These green warriors just won the Green Nobel Prize!5 min readReading Time: 4 minutes
This year has been a tough year for all of us, and also for our environment. Fortunately, there are people working hard to ensure that our home stays healthy, and safe! We owe a lot to these green warriors and the Goldman Environment Prize is just a way to say a big thank you to all of them.
The Goldman Environmental Prize is an annual prize awarded to environmental activists who are working at the grassroot level. One winner is selected from each of the world’s six geographic regions: Africa, Asia, Europe, Islands and Island Nations, North America, and South and Central America.
It is also called the Green Nobel Prize.
The award was created in 1989 by philanthropists, Richard N. Goldman and Rhoda N. Goldman. The award amount is $200,000. Psst...did you read Owliver’s notes on the Nobel Prize?
Last year’s winners included a lawyer who protected Liberia’s tropical forests, an activist who stopped the construction of an oil export terminal that could hurt the health of the local community, an indigenous leader who protected a sacred river in Chile among other trailblazers.
Owliver’s Obscure Observations:
The 1991 winner of the Goldman Environment Prize, Wangaari Maathai from Kenya, went on to win the Nobel Peace Prize in 2004!
Now, let’s meet the winners of 2020 and learn why we should be grateful for their contributions.
1. Coal’s Out: Chibeze Ezekiel, Ghana
You already know that coal is a big contributor to an increased carbon footprint. Ezekiel’s activism saved Ghana from a future of dependence on coal for energy!
It was because of Ezekiel’s four- year long grassroots campaign that the Ghanian Minister of Environment canceled the construction of the nation’s first coal power plant. This power plant would have been a 700-megawatt plant with an adjoining port to import coal.
2. Caught by the Straw: Kristal Ambrose, The Bahamas
Have you ever wondered what happens to the straw that you use in a separate to sip on Coke? It joins other draws in a landfill and clogs the earth for centuries. The use (and abuse) of plastic is one of the leading contributors to environmental degradation. Ambrose had little tolerance for this superfluous toxic. Through her efforts, she convinced the Government of Bahamas to ban the use of single-use plastic bags, straws, plastic cutlery and styrofoam containers. The ban was affected all over the nation in January 2020.
3. Bee-cause, life matters: Leydy Pech, Mexico
Pech is a beekeeper and an indigenous leader of the Mayan community who upheld the rights of her land and her people through her efforts to ban the planting of genetically modified soy bean in her area. She led a coalition of beekeepers, NGOs and other activists to pressure the Government into recognising this violation of rights and health of the people of the 7 states in Mexico where a company, Montaso, was allowed to run projects. The transgenic plants they were planting had an ingredient that is known to cause birth defects. It was also harming the honey produce. Her efforts led to the Governments banning the planting of this transgenic crop and revoking Montaso’s permit.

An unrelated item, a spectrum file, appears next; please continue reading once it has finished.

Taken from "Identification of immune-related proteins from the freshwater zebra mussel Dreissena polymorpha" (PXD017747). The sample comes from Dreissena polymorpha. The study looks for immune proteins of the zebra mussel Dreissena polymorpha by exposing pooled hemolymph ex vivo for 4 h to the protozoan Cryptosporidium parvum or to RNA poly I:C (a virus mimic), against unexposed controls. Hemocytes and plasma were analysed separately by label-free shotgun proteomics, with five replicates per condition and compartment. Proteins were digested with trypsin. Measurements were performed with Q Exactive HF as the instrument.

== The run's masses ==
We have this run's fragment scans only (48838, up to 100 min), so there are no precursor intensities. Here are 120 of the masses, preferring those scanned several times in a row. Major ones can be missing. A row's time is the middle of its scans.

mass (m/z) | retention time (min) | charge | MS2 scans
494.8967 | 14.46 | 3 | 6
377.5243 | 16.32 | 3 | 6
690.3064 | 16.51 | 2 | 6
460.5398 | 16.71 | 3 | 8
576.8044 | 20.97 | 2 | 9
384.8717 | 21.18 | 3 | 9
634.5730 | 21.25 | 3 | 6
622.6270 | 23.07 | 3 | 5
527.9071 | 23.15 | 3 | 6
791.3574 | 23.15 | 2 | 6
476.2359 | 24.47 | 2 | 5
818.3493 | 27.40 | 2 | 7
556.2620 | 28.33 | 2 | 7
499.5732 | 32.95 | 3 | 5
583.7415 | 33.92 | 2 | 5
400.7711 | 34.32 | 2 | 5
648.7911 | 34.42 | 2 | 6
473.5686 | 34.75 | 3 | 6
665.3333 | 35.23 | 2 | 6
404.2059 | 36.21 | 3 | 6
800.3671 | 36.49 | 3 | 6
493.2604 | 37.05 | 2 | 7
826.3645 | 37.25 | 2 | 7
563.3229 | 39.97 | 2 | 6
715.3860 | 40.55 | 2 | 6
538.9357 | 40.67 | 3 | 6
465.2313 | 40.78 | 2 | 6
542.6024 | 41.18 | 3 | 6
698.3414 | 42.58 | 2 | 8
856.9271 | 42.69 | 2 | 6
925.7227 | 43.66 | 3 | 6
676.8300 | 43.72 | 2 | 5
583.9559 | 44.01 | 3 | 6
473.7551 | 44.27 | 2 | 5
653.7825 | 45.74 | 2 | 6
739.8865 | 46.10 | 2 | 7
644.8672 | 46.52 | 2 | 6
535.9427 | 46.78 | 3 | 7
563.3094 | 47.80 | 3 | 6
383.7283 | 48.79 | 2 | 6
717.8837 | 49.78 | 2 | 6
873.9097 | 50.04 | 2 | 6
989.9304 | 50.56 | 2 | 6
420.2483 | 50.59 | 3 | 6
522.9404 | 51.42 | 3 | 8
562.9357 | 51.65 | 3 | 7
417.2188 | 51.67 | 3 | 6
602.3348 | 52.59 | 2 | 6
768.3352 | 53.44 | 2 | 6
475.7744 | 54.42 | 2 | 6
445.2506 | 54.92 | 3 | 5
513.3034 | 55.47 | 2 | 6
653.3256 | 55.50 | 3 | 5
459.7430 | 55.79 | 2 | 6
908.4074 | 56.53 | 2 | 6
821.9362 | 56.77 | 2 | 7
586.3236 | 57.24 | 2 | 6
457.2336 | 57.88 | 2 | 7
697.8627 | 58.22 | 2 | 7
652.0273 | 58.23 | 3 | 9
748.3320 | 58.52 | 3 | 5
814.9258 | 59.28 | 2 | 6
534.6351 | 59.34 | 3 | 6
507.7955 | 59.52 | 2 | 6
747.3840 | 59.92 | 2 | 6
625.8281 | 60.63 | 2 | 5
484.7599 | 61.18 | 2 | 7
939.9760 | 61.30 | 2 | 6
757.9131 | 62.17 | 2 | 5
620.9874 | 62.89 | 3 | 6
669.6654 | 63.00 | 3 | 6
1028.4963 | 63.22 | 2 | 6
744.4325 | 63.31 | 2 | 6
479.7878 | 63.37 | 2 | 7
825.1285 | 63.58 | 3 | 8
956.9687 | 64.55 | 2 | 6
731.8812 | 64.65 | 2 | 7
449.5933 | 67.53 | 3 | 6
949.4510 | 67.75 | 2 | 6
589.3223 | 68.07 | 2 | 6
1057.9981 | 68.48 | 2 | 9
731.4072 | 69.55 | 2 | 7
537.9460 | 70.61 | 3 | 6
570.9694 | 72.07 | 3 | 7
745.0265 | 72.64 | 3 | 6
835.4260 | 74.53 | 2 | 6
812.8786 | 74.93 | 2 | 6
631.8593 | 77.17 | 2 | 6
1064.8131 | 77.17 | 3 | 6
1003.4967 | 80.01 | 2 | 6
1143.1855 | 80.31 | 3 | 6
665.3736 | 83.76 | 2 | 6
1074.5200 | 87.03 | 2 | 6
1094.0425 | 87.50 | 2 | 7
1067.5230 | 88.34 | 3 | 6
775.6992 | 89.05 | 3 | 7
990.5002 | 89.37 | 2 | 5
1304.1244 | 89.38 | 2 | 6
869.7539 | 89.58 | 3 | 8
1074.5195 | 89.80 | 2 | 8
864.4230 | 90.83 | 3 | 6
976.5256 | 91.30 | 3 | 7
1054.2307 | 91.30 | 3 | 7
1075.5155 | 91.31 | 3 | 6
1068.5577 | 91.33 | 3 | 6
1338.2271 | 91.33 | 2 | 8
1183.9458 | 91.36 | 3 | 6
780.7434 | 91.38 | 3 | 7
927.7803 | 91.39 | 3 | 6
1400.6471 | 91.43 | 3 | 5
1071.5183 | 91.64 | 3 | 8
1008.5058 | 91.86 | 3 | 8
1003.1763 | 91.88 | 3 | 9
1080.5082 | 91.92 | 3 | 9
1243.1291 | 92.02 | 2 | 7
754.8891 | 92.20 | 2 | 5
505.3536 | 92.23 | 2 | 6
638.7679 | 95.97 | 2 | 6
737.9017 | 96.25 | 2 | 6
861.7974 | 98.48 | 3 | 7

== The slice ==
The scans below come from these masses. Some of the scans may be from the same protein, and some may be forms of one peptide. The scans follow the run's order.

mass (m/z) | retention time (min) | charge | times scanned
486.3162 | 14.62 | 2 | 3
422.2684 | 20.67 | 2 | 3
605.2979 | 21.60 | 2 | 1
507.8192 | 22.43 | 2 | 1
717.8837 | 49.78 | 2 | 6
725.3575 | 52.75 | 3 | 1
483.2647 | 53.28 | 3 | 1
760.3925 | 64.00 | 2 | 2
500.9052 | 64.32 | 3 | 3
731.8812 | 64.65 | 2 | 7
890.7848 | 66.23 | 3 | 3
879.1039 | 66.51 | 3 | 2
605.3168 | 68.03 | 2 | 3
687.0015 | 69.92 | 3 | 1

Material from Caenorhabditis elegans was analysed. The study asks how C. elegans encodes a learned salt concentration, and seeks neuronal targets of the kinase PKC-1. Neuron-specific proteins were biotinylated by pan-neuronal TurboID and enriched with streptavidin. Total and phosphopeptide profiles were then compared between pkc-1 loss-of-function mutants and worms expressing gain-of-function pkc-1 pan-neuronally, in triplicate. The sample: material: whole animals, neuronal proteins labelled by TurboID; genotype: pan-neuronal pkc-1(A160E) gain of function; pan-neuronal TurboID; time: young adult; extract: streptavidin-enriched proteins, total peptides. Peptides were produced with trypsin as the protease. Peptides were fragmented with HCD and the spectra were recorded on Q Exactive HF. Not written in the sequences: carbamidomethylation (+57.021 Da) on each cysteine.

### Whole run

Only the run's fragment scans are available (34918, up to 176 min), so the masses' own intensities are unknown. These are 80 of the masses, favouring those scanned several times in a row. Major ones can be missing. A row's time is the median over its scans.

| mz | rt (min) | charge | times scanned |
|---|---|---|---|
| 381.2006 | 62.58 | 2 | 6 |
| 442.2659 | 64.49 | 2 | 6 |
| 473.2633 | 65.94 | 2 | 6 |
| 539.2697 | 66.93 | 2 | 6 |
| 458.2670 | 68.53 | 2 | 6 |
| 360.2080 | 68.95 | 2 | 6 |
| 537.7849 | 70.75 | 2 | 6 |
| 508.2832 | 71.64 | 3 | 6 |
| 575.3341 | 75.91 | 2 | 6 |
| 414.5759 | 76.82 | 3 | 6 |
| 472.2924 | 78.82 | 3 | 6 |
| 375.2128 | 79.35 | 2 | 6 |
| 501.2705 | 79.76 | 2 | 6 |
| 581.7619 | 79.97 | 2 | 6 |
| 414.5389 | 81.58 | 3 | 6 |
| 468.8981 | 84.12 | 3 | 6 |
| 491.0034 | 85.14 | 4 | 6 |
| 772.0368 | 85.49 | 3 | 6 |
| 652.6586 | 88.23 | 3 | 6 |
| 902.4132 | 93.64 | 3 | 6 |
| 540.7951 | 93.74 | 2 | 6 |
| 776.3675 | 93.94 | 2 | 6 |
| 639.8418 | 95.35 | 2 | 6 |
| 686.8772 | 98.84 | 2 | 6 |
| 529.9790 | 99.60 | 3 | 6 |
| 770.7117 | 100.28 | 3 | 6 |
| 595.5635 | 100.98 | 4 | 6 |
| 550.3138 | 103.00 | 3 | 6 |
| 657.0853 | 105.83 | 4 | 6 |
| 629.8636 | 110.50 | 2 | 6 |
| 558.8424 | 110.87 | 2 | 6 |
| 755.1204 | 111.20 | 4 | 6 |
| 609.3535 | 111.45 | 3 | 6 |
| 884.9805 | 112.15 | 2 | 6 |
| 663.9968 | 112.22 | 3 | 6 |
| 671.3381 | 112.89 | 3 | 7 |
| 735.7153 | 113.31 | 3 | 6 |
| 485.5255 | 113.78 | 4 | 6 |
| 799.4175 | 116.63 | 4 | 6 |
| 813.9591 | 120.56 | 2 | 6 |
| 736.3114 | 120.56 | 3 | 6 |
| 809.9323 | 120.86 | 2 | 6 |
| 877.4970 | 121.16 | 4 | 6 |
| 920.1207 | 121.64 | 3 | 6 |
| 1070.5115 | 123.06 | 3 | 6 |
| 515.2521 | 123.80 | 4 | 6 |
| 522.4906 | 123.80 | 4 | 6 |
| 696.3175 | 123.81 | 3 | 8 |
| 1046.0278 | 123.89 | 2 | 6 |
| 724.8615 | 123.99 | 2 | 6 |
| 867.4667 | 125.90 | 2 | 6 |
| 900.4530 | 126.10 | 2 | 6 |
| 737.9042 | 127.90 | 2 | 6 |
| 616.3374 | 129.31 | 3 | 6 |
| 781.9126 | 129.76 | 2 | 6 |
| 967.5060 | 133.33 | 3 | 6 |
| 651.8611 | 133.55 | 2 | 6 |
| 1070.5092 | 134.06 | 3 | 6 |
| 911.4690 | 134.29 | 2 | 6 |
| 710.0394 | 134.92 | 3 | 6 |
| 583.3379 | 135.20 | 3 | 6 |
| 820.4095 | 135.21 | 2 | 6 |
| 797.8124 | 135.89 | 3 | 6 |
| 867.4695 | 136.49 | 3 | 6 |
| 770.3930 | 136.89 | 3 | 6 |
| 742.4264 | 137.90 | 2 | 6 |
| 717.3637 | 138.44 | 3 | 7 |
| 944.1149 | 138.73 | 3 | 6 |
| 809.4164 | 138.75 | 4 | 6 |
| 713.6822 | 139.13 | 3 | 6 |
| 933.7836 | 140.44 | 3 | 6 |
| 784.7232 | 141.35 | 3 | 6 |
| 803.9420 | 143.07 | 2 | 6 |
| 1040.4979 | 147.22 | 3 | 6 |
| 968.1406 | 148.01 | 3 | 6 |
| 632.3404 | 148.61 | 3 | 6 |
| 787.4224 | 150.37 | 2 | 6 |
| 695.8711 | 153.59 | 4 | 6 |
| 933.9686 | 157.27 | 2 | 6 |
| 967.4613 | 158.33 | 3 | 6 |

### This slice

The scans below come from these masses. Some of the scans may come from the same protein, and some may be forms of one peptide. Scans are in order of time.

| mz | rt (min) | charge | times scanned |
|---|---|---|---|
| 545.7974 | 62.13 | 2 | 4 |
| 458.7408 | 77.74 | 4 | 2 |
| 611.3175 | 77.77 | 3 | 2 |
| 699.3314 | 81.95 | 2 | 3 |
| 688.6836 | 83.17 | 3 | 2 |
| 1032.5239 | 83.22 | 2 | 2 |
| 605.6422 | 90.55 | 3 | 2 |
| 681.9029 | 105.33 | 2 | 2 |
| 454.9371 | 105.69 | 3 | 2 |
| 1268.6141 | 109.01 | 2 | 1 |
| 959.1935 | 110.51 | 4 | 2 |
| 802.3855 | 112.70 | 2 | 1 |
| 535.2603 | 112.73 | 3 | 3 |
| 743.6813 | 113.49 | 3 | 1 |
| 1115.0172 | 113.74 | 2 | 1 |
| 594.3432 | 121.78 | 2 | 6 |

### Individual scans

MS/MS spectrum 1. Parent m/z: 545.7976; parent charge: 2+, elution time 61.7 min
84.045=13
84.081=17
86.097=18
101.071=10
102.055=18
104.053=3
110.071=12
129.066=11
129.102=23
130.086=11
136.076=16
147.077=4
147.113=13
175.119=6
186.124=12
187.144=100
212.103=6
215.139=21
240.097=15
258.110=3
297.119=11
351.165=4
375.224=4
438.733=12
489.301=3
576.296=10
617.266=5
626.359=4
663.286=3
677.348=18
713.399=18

4. Money is green, too: Lucie Pinson, France
Do you remember Owliver’s story on how banks are unknowingly financing environmental degradation? Well, Pinson did something about that.
Her activism pressured the three largest banks in France into ceasing to finance coal companies and projects. Post this success, she pursued French insurance companies to do the same and lead runners complied with her suggestions.
5. Raining rainforests: Nemonte Nenquimo, Ecuador
We have already lost 17% of the Amazonian rainforest! We cannot afford to lose more.
Nemonte Nenquimo, an indegenous leader from the Waorani tribe, recognised this need.
The efforts put forth by Nenquimo led to a legal action preserving 500,000 acres of rainforests and Waorani land that could have been lost to oil extraction companies.
Her efforts have inspired other tribes who are protecting other parts of the rainforest from oil extraction.
6. A ‘peace’ of land: Paul Sein Twa, Myanmar
Paul Sein Twa belongs to the Karen community in Myanmar. In an attempt to preserve the environment and his community’s culture, he has set up a 1.35 million acre peace park in a major diversity zone, the The Salween River basin. At a point when the area is seeing increasing mining, mining, construction of dams etc, this park is a symbol of peace and conservation for the community, and for Myanmar.
If we look around, there is so much inspiration around us!
Only if we know where to look
For now, Owliver has you covered!
Think with Owliver:
Find out about other winners of the award from the last 5 years and collate the ones that inspired you the most, Let Owliver know in the comments below!
Sourced from Goldman Prize.